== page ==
Carl Jonas Love Almqvist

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Carl Jonas Love Ludvig Almqvist (28 November 1793 – 26 September 1866) was a Swedish author, romantic poet, realist, composer and social critic.[1][2]

Carl Jonas Love Almquist

BiographyEdit

Carl Jonas Love Almqvist was born in Stockholm, Sweden. He was the son of War Commissioner Karl Gustav Almqvist (1768–1846) and Birgitta Lovisa Gjörwell (1768–1806), daughter of journalist and editor Carl Christoffer Gjörwell Sr. (1731–1811). Almqvist's younger half-brother was Director-General Gustavus Fridolf Almquist (1814–1886).[3][4]

He studied at Uppsala University and then worked as a clerk in Stockholm. In 1823 he gave up his post, and in the autumn of the following year moved to Adolfsfors-Köla in northern Värmland where he and some friends, inspired by Jean-Jacques Rousseau, intended to live out a rural idyll. It was there in 1824, that he married Anna Maria Andersdotter Lundström (1799–1868) and had two children. In 1828 he became a teacher at the experimental school Nya Elementar in Stockholm, where he was rector there from 1829 to 1841. Almqvist was ordained as a pastor in 1837, but could not find work, and after publishing Det går an in 1839 gave up that career altogether; supporting himself by working for various newspapers (including Aftonbladet and Jönköpingsbladet).[5]

In June 1851 Almqvist fled Sweden on suspicion of fraud and poisoning attempts against an elderly usurer named Johan Jacob von Scheven, to whom he owed 18000 riksdaler. He arrived in the United States at the end of August and traveled widely under the name Lewis Gustawi. In Philadelphia, on the third anniversary of his departure from Stockholm, he bigamously married a 69-year-old guest-house proprietress, Emma Nugent. In 1865 Almqvist tried to return to Sweden, but only got as far as Bremen, where he died.[5][2]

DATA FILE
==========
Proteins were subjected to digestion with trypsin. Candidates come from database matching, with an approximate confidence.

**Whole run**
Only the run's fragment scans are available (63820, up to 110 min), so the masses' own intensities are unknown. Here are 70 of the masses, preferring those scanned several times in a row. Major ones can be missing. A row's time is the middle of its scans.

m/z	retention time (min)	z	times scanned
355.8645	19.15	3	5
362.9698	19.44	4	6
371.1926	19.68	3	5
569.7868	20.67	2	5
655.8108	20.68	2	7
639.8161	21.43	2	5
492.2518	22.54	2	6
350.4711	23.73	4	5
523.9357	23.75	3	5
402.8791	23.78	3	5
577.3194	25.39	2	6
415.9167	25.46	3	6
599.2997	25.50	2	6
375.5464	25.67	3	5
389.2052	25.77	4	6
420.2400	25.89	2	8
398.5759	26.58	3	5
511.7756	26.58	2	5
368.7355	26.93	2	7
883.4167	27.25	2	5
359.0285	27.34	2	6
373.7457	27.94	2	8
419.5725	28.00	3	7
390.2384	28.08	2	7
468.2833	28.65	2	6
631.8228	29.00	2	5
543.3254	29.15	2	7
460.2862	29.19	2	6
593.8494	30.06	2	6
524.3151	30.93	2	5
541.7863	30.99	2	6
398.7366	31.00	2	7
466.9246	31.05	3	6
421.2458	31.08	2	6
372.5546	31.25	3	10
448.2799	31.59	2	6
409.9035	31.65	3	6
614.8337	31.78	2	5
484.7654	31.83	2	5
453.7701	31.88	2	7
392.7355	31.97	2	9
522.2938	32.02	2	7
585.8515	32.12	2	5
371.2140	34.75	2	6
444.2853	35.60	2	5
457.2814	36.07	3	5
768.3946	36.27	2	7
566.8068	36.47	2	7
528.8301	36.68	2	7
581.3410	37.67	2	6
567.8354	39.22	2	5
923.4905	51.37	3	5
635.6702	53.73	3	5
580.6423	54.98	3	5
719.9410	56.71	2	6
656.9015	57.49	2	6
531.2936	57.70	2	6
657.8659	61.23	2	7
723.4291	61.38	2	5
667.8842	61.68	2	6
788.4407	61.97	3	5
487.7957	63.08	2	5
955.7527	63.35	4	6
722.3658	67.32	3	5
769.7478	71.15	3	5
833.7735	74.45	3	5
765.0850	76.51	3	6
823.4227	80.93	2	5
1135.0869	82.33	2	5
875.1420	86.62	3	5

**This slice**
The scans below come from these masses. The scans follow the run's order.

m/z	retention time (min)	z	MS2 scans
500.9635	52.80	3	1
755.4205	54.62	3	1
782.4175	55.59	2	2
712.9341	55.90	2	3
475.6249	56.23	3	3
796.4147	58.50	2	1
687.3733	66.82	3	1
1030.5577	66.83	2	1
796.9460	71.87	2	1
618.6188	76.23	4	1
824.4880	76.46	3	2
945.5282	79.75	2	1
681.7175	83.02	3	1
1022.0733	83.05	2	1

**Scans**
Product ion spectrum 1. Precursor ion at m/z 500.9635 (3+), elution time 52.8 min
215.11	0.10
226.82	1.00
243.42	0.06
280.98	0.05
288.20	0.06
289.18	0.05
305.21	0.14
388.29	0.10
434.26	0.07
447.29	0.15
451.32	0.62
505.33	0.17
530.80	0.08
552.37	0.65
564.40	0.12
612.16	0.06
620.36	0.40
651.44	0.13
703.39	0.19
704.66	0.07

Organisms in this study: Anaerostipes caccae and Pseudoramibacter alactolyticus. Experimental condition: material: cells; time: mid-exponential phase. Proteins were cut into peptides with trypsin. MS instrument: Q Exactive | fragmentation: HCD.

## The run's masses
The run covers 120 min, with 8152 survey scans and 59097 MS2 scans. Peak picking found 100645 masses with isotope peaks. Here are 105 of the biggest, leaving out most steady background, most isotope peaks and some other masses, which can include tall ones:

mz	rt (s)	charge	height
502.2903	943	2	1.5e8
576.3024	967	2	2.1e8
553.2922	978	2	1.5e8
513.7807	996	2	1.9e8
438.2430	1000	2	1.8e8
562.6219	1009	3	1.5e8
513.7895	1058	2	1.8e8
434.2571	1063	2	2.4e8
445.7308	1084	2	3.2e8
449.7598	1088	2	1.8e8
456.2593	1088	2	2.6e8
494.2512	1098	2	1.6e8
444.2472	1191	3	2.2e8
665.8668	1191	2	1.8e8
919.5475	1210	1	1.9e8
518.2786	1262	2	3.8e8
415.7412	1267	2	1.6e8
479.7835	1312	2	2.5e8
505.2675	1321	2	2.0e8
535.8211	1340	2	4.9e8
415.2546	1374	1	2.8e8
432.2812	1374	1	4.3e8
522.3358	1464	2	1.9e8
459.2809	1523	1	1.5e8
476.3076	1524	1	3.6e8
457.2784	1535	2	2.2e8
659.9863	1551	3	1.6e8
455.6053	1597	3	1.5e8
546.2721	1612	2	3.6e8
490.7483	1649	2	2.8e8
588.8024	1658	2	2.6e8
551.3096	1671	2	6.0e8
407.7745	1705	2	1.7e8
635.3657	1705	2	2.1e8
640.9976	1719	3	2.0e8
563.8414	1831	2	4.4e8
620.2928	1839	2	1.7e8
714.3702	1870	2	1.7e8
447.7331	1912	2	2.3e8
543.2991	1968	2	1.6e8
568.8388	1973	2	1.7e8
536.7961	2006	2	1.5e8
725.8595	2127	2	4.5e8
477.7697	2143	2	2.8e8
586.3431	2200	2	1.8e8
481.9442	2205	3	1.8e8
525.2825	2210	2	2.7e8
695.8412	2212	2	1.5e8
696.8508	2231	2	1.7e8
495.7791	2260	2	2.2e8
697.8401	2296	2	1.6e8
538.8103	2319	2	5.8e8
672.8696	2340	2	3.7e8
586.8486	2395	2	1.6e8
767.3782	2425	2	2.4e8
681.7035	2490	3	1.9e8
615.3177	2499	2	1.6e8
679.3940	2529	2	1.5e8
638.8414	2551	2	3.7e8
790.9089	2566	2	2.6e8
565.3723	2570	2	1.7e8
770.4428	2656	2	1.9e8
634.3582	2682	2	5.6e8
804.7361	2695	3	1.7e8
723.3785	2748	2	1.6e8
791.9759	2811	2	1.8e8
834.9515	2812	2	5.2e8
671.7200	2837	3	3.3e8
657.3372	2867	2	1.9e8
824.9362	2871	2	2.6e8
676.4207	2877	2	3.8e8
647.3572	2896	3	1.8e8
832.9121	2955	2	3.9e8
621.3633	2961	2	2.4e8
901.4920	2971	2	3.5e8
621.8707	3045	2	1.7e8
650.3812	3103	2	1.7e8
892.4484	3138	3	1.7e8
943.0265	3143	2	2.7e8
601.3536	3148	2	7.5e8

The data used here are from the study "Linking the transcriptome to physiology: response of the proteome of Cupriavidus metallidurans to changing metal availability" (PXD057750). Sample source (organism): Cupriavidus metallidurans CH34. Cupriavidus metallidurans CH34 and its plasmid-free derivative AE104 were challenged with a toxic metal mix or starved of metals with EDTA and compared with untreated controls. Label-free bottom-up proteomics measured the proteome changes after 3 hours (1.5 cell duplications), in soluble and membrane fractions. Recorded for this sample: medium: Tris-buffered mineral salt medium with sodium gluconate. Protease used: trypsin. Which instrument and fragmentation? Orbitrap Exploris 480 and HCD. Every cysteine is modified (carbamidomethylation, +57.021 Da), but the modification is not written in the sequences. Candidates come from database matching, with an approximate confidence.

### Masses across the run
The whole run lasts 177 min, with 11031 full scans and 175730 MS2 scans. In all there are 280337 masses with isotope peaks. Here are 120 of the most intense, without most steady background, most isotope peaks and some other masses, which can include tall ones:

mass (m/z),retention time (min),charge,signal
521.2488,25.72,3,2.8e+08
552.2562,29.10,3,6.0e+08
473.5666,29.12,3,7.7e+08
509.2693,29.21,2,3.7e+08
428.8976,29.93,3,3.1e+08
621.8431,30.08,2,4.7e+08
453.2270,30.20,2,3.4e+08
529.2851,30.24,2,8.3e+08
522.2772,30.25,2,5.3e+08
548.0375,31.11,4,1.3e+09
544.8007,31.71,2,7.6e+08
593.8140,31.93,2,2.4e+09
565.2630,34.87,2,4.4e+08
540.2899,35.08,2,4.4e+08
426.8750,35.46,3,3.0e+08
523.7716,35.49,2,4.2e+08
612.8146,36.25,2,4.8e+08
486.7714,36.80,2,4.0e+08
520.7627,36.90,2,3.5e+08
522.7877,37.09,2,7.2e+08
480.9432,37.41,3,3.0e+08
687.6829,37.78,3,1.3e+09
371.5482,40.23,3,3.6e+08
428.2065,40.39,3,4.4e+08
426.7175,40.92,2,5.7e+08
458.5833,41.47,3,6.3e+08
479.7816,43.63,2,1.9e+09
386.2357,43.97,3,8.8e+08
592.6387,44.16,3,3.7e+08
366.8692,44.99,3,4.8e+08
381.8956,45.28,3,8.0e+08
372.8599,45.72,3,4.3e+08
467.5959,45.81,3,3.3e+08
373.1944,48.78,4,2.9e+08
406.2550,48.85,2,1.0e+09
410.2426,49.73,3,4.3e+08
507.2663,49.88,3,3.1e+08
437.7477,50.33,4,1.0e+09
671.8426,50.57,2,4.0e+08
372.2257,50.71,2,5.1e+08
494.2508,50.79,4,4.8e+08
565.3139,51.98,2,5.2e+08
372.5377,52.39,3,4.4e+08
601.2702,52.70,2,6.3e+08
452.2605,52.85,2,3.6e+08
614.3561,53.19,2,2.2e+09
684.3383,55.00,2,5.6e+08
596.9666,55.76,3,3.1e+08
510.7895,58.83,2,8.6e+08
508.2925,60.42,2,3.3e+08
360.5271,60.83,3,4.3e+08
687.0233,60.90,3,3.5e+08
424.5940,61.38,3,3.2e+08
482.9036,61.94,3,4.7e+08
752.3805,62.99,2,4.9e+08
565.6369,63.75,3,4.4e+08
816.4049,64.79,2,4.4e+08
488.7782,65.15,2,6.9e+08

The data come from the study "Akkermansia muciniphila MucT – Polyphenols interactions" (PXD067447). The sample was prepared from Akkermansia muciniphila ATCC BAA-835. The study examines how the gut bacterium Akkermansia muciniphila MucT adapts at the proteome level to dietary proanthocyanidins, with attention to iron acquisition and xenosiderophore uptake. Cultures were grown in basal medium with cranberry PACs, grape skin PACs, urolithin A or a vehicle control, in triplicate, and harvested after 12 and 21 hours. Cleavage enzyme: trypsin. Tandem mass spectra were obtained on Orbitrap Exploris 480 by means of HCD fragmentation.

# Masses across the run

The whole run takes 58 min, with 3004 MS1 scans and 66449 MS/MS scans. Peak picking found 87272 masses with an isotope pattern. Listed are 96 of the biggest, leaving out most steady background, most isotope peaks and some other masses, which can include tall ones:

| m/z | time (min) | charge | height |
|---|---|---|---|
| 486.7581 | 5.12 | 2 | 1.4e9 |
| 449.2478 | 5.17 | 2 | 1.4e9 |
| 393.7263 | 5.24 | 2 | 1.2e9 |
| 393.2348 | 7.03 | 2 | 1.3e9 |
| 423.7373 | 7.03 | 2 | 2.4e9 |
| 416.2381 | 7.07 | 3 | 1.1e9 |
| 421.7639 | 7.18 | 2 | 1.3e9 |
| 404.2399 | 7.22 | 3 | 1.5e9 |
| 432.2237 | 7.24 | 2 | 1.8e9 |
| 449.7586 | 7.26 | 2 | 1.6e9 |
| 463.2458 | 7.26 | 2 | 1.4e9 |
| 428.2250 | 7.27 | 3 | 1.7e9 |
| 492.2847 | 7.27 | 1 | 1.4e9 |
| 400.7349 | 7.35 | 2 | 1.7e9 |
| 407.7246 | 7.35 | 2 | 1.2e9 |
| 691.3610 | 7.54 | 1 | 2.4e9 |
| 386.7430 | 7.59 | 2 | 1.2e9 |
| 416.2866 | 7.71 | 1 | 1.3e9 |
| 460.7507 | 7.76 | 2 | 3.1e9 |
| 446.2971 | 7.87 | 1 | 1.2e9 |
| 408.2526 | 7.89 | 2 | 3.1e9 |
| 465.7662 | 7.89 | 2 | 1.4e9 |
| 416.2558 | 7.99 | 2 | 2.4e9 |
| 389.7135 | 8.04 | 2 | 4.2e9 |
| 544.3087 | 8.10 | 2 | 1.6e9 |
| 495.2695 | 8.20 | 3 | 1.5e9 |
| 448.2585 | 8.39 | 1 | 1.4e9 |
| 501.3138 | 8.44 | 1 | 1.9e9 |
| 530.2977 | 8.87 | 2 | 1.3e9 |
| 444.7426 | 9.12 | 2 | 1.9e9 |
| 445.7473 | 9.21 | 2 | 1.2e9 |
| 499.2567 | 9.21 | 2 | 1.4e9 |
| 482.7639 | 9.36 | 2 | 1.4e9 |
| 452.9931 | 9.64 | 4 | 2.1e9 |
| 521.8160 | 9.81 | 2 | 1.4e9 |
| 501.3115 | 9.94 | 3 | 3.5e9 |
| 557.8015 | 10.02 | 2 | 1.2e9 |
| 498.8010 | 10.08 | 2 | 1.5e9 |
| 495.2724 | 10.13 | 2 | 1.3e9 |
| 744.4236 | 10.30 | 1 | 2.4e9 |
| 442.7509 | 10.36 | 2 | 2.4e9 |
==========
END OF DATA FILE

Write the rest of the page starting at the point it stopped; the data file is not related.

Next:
He wrote many books and poems. Some dealt with his radical views on society and politics; in his novel Drottningens juvelsmycke, his main character, Tintomara, is neither male nor female, and arouses both men and women to fall in love, and in his novel Det går an, a woman lives with a man without being married to him. These books caused the church and state to condemn him and call him a dangerous revolutionary. However, he still maintained influence with his writings, and he is counted as one of the foremost Swedish social reformers of the 19th century.[5][2]

WorksEdit

Many of his writings are included in the long series Törnrosens bok (1832–1851). Some of his musical compositions have been recorded.

  • Parjumouf Saga ifrån Nya Holland (Stockholm, 1817), an early novel, published anonymously. It is the first Swedish novel set in Australia (which is termed Nya Holland, or New Holland, and also Ulimaroa)
  • Amorina (1822, rev. 1839), novel
  • Drottningens juvelsmycke (1834), novel.
    • Translated as The Queen's Diadem by Yvonne Sandstroem (1992)
  • Ormus och Ariman (1839)
  • Om poesi i sak (1839), essay on poetics
  • Det går an (1839), novel.
  • Songes (1849), poetry.

Sara VidebeckEdit

Sara Videbeck and the Chapel is the English translation of Almqvist's most famous work, whose Swedish title is Det går an. In it, sergeant Albert falls in love with Sara Videbeck, a glazier's daughter, during a steamboat trip between Stockholm and Lidköping. Sara is interested but outlines an egalitarian marriage without a formal wedding ceremony and without shared property. The novel ends with her asking, "Will this all do, Albert?" ("Går allt detta an, Albert?"), and his answer, "It will do" ("Det går an" ). The novel is primarily an attack on lifelong marriage as an institution and the inability of women to become financially independent. The book's social tendency aroused lively debate and "det-går-an literature" became a concept. (Fredrika Bremer's contribution was the 1843 A Diary.) The controversy over the work, however, forced Almqvist out of his post as rector at the New Elementary School, Stockholm.[2][6]

ReferencesEdit

  1. ^ "Carl Jonas Love Almqvist (1793–1866)". Swedish Musical Heritage. Retrieved 1 March 2020.
  2. ^ a b c d "Carl Jonas Lovis (Love) Almquist". Svenskt biografiskt lexikon. Retrieved 1 March 2020.
  3. ^ "Gjörwell, Carl Christoffer". Svenskt biografiskt handlexikon. Retrieved 1 March 2020.
  4. ^ "Gustaf Fridolf Almquist". Svenskt biografiskt lexikon. Retrieved 1 March 2020.
  5. ^ a b c "Carl Jonas Love Almqvist (1793–1866)". bartleby.com. Retrieved 1 March 2020.
  6. ^ Johan Svedjedal. "Carl Jonas Love Almqvist (1793–1866)". litteraturbanken. Retrieved 1 March 2020.

External linksEdit